The school year is winding down and this is the time when many parent teacher student associations are making their budgets for the fall. Some PTAs in Seattle are choosing to share some of the funds they raise with schools that have fewer resources.
Lowell Elementary and Montlake Elementary are just two miles apart. Lowell is in Seattle’s Capitol Hill neighborhood, while Montlake is just northeast near the Arboretum.
But because of the way school boundaries are drawn, Lowell gets a lot of kids who are living in homeless shelters downtown. Two-thirds of Lowell kids qualify for free or reduced price lunch. At Montlake, the number of kids who qualify for free or subsidized lunch is only five percent.
Montlake PTA Vice President Vivian van Gelder has been volunteering with Lowell’s food pantry program, which distributes packets of food to kids for the weekend. She suggested that the Montlake PTA share some of their funds with Lowell’s PTA.
“We just among us decided that we wanted to do something, that we wanted to extend some support to our fellow families that are going to be at Meany Middle School,” she said. “Our kids are all going to go to the same middle school, so these are our kids.”
So Montlake plans to share five percent of its net revenue in the coming school year with Lowell – probably about $10,000.
Cedar McKay, co-vice president of Lowell’s PTA, said Montlake’s gift is a “generous and welcome development.”
He said his PTA doesn’t have the ability to pay for extra school staff such as reading specialists or tutors, and many of the parents at Lowell don’t have the means to contribute to the PTA. So the Lowell PTA is focused on providing basics such as school supplies and a grant to the school’s social worker to help families in need.
“We did that when we found out our family social worker was buying shoes and diapers for some of the siblings of our kids, because one of the kids was in counseling and was like, `My little sibling doesn’t have diapers,’” McKay said.
Increased Focus On Disparities
This past year, there’s been increasing discussion about the inequities that arise when some PTAs are able to raise hundreds of thousands of dollars and other PTAs raise much less. Some PTAs are able to pay for counselors, music teachers and other staff, while other schools have no parent fundraising groups at all.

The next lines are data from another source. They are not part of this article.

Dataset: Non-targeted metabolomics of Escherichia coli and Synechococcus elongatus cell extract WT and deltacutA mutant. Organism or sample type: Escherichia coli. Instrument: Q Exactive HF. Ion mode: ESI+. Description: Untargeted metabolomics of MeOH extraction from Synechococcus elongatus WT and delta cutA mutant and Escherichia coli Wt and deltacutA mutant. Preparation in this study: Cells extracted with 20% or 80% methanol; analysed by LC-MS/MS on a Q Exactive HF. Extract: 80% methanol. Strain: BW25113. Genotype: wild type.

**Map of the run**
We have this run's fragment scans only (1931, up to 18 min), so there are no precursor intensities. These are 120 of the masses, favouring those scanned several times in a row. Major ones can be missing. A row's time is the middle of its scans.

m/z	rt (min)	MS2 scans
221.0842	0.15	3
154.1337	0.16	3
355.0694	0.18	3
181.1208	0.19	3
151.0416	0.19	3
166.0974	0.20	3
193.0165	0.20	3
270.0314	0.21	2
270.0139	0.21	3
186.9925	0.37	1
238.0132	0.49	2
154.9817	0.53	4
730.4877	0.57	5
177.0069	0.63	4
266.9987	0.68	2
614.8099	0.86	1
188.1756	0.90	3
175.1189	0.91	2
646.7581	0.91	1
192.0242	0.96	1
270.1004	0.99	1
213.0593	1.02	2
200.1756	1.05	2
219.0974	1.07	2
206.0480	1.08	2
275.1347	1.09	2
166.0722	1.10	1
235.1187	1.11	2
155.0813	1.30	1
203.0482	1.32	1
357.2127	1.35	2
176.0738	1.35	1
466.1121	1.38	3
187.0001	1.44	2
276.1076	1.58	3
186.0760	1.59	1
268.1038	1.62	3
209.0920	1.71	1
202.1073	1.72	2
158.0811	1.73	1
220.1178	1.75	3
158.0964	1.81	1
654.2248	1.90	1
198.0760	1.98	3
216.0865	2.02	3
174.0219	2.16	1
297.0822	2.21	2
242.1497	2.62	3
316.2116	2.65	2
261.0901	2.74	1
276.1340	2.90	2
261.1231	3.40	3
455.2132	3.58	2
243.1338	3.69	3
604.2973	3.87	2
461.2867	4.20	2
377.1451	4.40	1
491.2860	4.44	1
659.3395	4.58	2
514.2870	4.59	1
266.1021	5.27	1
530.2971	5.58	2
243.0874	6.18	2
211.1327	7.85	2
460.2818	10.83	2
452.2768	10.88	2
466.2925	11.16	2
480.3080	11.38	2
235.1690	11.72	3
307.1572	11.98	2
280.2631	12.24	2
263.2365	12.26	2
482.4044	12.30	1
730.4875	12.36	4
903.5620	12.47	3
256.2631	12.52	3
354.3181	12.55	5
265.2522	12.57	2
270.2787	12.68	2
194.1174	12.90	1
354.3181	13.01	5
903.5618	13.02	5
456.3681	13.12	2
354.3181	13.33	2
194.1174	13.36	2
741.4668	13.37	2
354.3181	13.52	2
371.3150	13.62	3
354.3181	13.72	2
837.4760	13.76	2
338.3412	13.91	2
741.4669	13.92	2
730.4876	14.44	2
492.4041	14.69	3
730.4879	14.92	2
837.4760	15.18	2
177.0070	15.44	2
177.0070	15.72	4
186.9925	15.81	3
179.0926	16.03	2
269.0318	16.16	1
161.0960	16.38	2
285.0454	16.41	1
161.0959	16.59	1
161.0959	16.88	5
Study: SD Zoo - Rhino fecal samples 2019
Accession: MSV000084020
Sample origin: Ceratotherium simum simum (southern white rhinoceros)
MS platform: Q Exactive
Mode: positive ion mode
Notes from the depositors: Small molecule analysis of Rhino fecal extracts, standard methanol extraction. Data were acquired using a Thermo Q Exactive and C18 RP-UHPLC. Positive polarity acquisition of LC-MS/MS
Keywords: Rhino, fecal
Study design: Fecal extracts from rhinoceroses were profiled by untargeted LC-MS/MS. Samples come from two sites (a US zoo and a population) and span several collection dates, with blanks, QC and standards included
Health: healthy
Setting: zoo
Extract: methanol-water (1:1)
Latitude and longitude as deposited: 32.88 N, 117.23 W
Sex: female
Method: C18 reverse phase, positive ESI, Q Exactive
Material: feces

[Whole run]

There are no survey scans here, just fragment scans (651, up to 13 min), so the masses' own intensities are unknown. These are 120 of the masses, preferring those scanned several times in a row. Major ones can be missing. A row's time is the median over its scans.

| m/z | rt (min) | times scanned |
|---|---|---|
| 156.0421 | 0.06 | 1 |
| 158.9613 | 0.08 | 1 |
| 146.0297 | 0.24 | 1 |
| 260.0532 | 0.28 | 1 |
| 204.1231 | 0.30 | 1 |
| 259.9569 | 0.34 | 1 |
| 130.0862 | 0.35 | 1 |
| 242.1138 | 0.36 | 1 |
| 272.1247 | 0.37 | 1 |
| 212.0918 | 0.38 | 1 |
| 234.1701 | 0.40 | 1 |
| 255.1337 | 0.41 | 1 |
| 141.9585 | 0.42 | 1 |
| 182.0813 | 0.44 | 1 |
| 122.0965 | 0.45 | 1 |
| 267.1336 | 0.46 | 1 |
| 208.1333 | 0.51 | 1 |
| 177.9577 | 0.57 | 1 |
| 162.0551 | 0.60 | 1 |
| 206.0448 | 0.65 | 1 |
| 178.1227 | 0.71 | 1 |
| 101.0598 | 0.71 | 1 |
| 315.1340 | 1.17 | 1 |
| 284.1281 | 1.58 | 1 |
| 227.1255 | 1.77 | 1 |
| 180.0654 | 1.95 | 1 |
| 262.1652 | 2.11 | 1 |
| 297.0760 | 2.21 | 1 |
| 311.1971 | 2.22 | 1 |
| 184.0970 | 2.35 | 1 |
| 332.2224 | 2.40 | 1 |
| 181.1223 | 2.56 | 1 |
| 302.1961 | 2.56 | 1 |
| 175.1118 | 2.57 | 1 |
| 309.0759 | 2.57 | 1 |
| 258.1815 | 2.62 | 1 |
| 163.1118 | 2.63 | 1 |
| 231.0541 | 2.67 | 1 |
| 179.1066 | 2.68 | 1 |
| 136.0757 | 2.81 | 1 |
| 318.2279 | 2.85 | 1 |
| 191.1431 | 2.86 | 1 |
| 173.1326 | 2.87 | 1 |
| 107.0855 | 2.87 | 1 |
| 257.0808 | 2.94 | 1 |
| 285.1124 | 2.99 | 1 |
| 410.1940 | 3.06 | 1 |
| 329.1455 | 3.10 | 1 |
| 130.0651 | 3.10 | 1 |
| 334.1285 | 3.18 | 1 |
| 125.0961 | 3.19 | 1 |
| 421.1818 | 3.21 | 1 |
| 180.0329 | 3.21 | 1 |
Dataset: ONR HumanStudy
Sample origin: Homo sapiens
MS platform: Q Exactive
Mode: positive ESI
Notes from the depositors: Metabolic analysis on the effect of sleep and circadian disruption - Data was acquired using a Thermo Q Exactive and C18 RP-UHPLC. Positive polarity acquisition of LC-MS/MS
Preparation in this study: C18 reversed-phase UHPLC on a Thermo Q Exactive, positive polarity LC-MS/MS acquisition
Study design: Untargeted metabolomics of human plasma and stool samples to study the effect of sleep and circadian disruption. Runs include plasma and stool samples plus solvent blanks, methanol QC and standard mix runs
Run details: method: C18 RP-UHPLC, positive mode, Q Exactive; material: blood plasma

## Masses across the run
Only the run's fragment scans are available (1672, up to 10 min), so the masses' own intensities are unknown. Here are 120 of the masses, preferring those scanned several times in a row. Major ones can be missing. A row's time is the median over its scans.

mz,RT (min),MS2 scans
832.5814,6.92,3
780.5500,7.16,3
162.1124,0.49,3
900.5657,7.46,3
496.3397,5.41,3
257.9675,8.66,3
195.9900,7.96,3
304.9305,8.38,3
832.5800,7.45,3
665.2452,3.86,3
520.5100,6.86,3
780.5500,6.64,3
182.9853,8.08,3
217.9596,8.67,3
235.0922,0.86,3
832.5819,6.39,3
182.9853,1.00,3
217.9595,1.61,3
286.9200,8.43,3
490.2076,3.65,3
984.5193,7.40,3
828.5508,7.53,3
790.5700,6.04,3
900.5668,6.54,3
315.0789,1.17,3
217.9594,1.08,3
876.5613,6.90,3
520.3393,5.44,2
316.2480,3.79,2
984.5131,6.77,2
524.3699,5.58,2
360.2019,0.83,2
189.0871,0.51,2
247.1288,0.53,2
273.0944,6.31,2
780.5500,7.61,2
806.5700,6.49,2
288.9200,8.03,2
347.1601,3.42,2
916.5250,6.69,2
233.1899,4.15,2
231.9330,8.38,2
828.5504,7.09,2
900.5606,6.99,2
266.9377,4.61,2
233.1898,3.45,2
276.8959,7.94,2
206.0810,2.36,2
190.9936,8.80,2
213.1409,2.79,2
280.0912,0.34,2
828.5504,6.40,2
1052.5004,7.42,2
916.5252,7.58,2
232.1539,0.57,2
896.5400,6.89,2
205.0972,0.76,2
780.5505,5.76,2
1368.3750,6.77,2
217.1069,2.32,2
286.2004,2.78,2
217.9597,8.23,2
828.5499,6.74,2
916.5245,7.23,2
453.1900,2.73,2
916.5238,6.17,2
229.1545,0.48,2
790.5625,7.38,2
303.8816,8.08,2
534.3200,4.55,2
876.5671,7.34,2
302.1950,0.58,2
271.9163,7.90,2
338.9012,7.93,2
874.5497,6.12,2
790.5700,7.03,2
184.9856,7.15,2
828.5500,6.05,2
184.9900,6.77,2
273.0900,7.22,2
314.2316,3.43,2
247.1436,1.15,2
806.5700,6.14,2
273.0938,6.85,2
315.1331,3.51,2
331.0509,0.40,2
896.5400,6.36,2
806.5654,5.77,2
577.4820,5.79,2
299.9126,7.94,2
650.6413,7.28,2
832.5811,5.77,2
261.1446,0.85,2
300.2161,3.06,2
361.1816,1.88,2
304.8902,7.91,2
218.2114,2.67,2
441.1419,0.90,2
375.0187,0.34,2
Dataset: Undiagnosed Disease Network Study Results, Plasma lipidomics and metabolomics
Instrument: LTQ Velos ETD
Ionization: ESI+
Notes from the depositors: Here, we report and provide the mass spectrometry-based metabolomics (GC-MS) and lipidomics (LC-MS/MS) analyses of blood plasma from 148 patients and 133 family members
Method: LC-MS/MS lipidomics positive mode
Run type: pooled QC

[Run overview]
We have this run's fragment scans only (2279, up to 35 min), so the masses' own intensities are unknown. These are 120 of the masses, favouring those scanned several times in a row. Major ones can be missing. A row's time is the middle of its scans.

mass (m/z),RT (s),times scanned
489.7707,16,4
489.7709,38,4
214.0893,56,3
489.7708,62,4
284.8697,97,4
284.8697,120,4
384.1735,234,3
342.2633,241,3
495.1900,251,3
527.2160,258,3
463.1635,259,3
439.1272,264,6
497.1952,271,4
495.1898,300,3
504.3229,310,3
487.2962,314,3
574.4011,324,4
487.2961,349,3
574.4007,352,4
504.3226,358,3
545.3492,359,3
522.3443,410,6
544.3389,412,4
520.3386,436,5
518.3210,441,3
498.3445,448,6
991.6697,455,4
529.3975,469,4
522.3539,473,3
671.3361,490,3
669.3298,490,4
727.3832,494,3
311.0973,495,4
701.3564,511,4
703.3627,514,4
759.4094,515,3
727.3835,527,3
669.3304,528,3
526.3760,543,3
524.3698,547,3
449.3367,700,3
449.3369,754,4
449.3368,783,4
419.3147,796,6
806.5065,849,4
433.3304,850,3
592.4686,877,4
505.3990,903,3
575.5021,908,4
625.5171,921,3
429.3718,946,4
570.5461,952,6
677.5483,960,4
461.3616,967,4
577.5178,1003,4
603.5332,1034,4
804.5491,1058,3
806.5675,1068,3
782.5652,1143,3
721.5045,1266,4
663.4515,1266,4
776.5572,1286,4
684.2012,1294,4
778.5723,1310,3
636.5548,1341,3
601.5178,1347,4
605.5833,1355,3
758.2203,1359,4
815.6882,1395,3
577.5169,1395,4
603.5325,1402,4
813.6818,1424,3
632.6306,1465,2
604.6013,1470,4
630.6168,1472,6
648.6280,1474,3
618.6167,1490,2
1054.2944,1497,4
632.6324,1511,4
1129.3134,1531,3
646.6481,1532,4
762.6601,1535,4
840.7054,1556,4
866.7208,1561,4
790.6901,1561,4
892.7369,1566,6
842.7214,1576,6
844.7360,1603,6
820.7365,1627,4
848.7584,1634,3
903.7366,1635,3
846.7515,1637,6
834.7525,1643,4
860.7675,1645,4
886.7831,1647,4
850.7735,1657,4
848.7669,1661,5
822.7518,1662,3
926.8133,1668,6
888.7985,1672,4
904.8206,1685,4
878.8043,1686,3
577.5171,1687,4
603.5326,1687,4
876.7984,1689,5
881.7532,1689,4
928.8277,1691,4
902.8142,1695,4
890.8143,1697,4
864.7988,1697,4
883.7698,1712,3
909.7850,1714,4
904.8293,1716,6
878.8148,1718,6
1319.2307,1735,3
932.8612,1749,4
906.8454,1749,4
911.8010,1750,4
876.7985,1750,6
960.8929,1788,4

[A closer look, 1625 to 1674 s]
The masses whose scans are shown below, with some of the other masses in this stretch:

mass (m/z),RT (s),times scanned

Van Gelder helped start a group called the PTSA Equity Project Seattle that hosted community meetings earlier this year to discuss the resource disparities and possible solutions. That conversation may be bearing fruit: Other PTAs in Seattle have decided to share funds recently.
The PTA of North Beach Elementary in North Seattle has an annual budget of just under $200,000, according to the group’s president Phillipa Dugaw. She said her PTA’s auction committee decided to dedicate part of the money from its “raise the paddle” event, in which auction attendees raise their paddles for different amounts of money, to give to Northgate Elementary for its library.
“We actually were worried that we may not raise any money in raise the paddle because people may not want this to be our focus, but it actually was the opposite, we got an overwhelming amount of support from our families,” Dugaw said.
Her school’s PTA contributed $10,000 to the Northgate Elementary library. At Northgate, three out of four kids qualify for free or reduced price lunch.
And at Whittier Elementary, also in North Seattle, the PTA plans to give the first $10,000 raised through its upcoming jog-a-thon to Bailey Gatzert Elementary, a high-poverty school in Seattle’s Central District.
And the PTA at John Muir Elementary School, itself a school where more than two thirds of kids qualify for free or reduced price lunch, voted to contribute $1,000 to a fund through the Seattle Council PTSA that will be distributed to help start or restart PTSAs at three other elementary schools in South Seattle: Dunlap, Rainier View and Emerson, according to Makeba Greene, co-chair of the fundraising committee with John Muir's PTA.
But Van Gelder and McKay say this is an imperfect solution because it’s ad hoc.
“It sort of depends on the generosity of a school or a PTA hearing about our situation and wanting to help and it’s not a systematic thing,” McKay said. “It’s not addressing the problem city-wide. This is just helping one school.”
Instead, they’d like to see some kind of centralized system for sharing PTA dollars.